Mucositis is characterized by soreness or swelling in the mouth which can result in painful ulcers in the area. The condition is a common side effect of chemotherapy drugs used in cancer treatment. In particular, mucositis is prevalent in patients undergoing high-dose chemotherapy, and 80 percent of individuals with head and neck cancers. Aside from the formation of ulcers, people with mucositis experience severe pain, an increased risk of local and systemic infections, dysfunction, and bleeding from the mouth, oral cavity and pharynx – all of which could affect a person's quality of life. In some cases, the condition can lead to complications such as septicemia. It can also be an economic burden, as it prolongs hospital stays to heal and manage the pain and other conditions.
The main focus of traditional cancer treatment is to inhibit the condition, with little emphasis given to situations that come out of it. Mucositis, in particular, has no specific treatment; current practices aim to reduce infections until the area is healed.
Earlier studies have shown that omega-3 fatty acids can be used effectively in wound treatment. In particular, animal tests have indicated that omega-3 fatty acids improve the healing time for skin burn in both healthy and diabetic samples, and had a positive effect on oral wound recovery in rats. Moreover, clinical trials have revealed that omega-3 fatty acids can be used to aid the healing of stomach and duodenal ulcers in patients. Authors believe that this is because fatty acids increase the production of "pro-inflammatory cytokines" in the wounded area, allowing it to be used safely in wound healing. (Related: Omega-3 fats lower systemic inflammation to slash cancer and heart disease risks.)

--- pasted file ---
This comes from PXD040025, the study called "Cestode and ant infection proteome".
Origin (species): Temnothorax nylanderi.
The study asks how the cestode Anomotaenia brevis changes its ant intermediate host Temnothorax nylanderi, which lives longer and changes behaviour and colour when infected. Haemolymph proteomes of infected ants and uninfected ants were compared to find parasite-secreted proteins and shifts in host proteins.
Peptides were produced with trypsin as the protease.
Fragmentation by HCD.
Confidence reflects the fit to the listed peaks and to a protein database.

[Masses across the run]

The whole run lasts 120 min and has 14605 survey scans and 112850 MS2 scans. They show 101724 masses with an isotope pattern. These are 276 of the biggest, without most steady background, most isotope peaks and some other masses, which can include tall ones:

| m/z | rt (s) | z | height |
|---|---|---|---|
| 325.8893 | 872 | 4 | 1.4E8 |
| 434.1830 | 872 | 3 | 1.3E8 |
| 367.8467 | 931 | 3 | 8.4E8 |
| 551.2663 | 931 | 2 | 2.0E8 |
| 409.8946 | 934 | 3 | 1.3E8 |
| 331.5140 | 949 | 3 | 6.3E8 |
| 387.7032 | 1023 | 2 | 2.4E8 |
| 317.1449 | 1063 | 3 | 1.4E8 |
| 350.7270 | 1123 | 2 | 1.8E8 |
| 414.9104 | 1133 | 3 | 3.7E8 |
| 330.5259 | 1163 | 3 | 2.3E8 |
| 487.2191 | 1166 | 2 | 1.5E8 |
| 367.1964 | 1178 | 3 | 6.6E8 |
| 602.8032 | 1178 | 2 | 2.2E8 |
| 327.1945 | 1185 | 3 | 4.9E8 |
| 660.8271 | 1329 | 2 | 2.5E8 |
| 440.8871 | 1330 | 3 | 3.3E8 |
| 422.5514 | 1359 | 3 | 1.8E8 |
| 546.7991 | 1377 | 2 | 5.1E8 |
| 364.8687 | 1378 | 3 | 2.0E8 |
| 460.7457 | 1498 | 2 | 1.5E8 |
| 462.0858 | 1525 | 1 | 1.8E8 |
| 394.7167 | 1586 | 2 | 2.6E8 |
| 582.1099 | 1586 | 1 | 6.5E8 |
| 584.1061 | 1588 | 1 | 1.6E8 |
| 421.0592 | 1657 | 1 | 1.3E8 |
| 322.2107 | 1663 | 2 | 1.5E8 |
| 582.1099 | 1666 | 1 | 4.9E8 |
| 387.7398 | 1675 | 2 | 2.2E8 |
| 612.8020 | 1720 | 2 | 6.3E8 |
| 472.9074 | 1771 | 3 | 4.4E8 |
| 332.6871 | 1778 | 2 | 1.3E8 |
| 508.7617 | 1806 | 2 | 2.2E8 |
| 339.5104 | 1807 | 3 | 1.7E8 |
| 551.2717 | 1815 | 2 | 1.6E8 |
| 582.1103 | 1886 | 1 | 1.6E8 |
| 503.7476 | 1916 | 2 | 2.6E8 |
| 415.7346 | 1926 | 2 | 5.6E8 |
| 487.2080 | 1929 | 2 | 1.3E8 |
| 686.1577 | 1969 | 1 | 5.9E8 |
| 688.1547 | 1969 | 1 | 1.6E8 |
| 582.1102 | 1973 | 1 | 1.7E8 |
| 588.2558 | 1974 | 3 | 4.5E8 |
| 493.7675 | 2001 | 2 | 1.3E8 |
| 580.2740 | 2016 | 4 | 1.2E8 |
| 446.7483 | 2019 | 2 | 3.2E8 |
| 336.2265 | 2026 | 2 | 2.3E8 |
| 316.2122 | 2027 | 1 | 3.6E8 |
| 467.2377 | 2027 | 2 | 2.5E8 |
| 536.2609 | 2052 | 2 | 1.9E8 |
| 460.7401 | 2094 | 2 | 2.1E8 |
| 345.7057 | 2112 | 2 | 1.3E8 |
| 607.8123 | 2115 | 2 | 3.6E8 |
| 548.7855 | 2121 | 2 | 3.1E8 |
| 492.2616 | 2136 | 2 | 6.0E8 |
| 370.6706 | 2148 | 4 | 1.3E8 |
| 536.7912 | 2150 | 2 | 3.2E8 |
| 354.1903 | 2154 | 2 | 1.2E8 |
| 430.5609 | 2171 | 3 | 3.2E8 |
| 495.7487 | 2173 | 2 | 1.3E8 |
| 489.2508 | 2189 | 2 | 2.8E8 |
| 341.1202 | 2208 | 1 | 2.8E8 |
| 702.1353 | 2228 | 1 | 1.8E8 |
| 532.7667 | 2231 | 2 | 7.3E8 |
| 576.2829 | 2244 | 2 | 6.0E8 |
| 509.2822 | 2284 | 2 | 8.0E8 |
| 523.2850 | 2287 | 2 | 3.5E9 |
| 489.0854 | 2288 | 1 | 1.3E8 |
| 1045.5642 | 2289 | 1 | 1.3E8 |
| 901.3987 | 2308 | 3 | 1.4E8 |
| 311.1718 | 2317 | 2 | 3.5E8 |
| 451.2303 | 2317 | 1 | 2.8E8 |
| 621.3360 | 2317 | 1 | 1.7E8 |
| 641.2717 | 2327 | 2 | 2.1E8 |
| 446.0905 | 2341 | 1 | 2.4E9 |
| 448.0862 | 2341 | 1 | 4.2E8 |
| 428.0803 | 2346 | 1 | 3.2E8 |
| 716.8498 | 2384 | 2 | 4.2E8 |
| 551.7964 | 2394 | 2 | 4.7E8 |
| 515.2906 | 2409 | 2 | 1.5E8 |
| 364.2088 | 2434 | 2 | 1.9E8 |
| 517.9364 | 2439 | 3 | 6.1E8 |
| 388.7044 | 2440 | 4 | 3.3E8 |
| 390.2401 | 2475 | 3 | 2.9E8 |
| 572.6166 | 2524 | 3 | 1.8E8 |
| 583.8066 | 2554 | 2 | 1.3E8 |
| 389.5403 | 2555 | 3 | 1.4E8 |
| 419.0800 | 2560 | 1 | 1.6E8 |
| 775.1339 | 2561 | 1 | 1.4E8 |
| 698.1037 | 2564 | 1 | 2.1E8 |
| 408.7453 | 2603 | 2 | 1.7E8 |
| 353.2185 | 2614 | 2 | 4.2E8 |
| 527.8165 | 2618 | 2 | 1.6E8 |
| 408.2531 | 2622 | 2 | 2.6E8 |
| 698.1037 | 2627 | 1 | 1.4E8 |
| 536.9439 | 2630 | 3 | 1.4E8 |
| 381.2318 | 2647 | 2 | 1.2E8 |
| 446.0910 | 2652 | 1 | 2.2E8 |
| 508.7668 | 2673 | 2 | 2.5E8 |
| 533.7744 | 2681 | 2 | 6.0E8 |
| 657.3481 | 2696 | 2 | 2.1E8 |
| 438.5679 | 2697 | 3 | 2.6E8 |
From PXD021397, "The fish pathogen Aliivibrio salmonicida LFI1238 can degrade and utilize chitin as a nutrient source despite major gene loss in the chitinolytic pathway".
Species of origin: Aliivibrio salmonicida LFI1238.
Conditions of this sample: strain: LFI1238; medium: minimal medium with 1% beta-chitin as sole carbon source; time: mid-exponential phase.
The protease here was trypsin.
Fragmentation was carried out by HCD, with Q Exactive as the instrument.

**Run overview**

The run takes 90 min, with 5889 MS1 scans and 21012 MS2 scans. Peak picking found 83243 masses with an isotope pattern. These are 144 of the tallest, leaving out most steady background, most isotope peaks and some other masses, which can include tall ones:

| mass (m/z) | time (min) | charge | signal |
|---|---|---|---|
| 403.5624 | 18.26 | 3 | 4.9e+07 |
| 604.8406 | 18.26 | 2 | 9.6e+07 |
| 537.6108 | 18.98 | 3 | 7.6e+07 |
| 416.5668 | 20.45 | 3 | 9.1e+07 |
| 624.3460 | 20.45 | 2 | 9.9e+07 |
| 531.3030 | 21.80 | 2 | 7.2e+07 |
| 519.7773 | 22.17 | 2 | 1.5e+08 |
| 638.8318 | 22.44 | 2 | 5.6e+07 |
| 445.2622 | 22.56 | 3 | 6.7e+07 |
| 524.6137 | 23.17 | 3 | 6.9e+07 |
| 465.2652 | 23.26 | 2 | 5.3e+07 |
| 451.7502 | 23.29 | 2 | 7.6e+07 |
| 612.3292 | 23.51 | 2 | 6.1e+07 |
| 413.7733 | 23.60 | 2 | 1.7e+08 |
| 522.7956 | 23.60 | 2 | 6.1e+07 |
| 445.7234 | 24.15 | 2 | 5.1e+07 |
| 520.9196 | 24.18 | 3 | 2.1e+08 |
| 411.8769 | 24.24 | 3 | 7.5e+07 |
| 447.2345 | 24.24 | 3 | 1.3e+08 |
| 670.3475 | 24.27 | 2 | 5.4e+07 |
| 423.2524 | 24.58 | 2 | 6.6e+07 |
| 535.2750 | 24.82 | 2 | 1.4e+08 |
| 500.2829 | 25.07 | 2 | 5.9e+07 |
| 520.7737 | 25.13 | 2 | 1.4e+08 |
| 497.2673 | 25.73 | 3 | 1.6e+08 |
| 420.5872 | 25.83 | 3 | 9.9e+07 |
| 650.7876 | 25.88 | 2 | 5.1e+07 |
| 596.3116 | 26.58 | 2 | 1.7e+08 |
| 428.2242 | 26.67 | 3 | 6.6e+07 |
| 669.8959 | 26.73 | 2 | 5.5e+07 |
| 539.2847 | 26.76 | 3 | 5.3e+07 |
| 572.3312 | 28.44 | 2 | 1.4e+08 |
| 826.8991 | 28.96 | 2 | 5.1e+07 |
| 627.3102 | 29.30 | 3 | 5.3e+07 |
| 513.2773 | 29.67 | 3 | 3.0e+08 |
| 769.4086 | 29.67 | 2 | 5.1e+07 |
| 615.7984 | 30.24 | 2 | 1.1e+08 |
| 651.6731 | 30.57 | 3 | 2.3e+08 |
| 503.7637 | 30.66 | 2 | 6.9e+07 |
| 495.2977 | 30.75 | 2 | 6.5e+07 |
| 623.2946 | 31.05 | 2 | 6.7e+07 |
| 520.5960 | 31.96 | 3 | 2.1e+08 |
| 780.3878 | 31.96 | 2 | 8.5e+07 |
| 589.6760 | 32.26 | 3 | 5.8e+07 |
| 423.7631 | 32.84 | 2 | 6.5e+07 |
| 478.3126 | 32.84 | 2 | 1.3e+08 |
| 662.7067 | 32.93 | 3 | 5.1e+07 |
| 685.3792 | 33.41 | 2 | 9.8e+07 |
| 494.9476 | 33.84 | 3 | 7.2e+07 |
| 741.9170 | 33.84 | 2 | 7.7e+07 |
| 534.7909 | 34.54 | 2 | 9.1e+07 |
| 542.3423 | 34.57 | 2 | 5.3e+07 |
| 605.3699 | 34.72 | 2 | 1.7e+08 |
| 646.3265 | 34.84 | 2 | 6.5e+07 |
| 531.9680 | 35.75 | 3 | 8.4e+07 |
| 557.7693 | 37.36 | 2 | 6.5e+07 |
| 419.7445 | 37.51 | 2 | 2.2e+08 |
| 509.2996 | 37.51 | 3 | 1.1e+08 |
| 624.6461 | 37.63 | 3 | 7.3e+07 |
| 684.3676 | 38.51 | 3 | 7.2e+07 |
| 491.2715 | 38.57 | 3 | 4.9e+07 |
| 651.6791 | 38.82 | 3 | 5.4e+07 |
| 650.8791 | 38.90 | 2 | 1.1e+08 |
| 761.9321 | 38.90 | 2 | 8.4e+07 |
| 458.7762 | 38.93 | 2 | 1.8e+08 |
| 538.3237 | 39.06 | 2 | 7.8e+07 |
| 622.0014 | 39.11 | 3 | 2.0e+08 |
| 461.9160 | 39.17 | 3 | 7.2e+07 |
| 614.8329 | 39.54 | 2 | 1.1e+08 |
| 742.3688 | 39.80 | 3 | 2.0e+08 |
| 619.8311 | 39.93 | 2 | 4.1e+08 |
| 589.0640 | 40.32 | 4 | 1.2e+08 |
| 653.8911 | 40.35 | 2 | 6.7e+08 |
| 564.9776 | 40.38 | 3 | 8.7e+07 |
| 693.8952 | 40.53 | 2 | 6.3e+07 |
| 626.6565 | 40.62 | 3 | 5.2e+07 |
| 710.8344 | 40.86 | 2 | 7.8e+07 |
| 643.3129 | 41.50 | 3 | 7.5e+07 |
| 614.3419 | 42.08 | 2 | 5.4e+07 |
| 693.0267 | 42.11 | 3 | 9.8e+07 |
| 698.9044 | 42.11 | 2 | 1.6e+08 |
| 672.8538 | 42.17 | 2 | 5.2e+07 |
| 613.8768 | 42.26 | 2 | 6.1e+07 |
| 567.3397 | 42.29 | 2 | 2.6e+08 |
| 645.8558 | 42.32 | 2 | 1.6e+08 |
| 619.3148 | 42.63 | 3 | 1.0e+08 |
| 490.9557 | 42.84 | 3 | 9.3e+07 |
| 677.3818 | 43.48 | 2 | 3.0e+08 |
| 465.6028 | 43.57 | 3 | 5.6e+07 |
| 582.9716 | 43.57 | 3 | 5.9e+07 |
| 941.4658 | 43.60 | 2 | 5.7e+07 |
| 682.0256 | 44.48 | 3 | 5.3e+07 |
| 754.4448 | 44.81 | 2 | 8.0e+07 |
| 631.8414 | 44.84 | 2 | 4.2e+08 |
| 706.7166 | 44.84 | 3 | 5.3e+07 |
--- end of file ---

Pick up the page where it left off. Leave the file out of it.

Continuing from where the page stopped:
The authors noted that there is no definitive examination of the effect of omega-3 fatty acids in mucositis; thus the need for the study. To evaluate their theory, they conducted a randomized trial using patients that had grade 1 oral mucositis. The group was divided into those that would receive the omega-3 fatty acid and those that would receive a placebo. At the time of the trials, the patients were under the initial chemotherapy stage and had not received any radiation therapy. Patients had been examined prior the trial, and they underwent follow-up examinations on a weekly basis.
Results indicated that patients who were given omega-3 fatty acids experienced less pain than those in the placebo group. In addition, people who were given omega-3 fatty acids had significantly lower severity of mucositis compared to those in the placebo group.
Those in the omega-3 group recovered quicker as well. On average, the mucositis lasted for 5.5 days in the omega-3 group, while the control group needed at most 16 days before they recovered from the condition. That meant that those in the omega-3 group were able to eat better than those in the placebo group. Irritation sores from mucositis were also noted to be significantly different in both groups as well.
The authors of the study concluded: "According to the findings in this study, omega-3 fatty acids in oral form have a significant effect on wound healing induced by oral mucositis."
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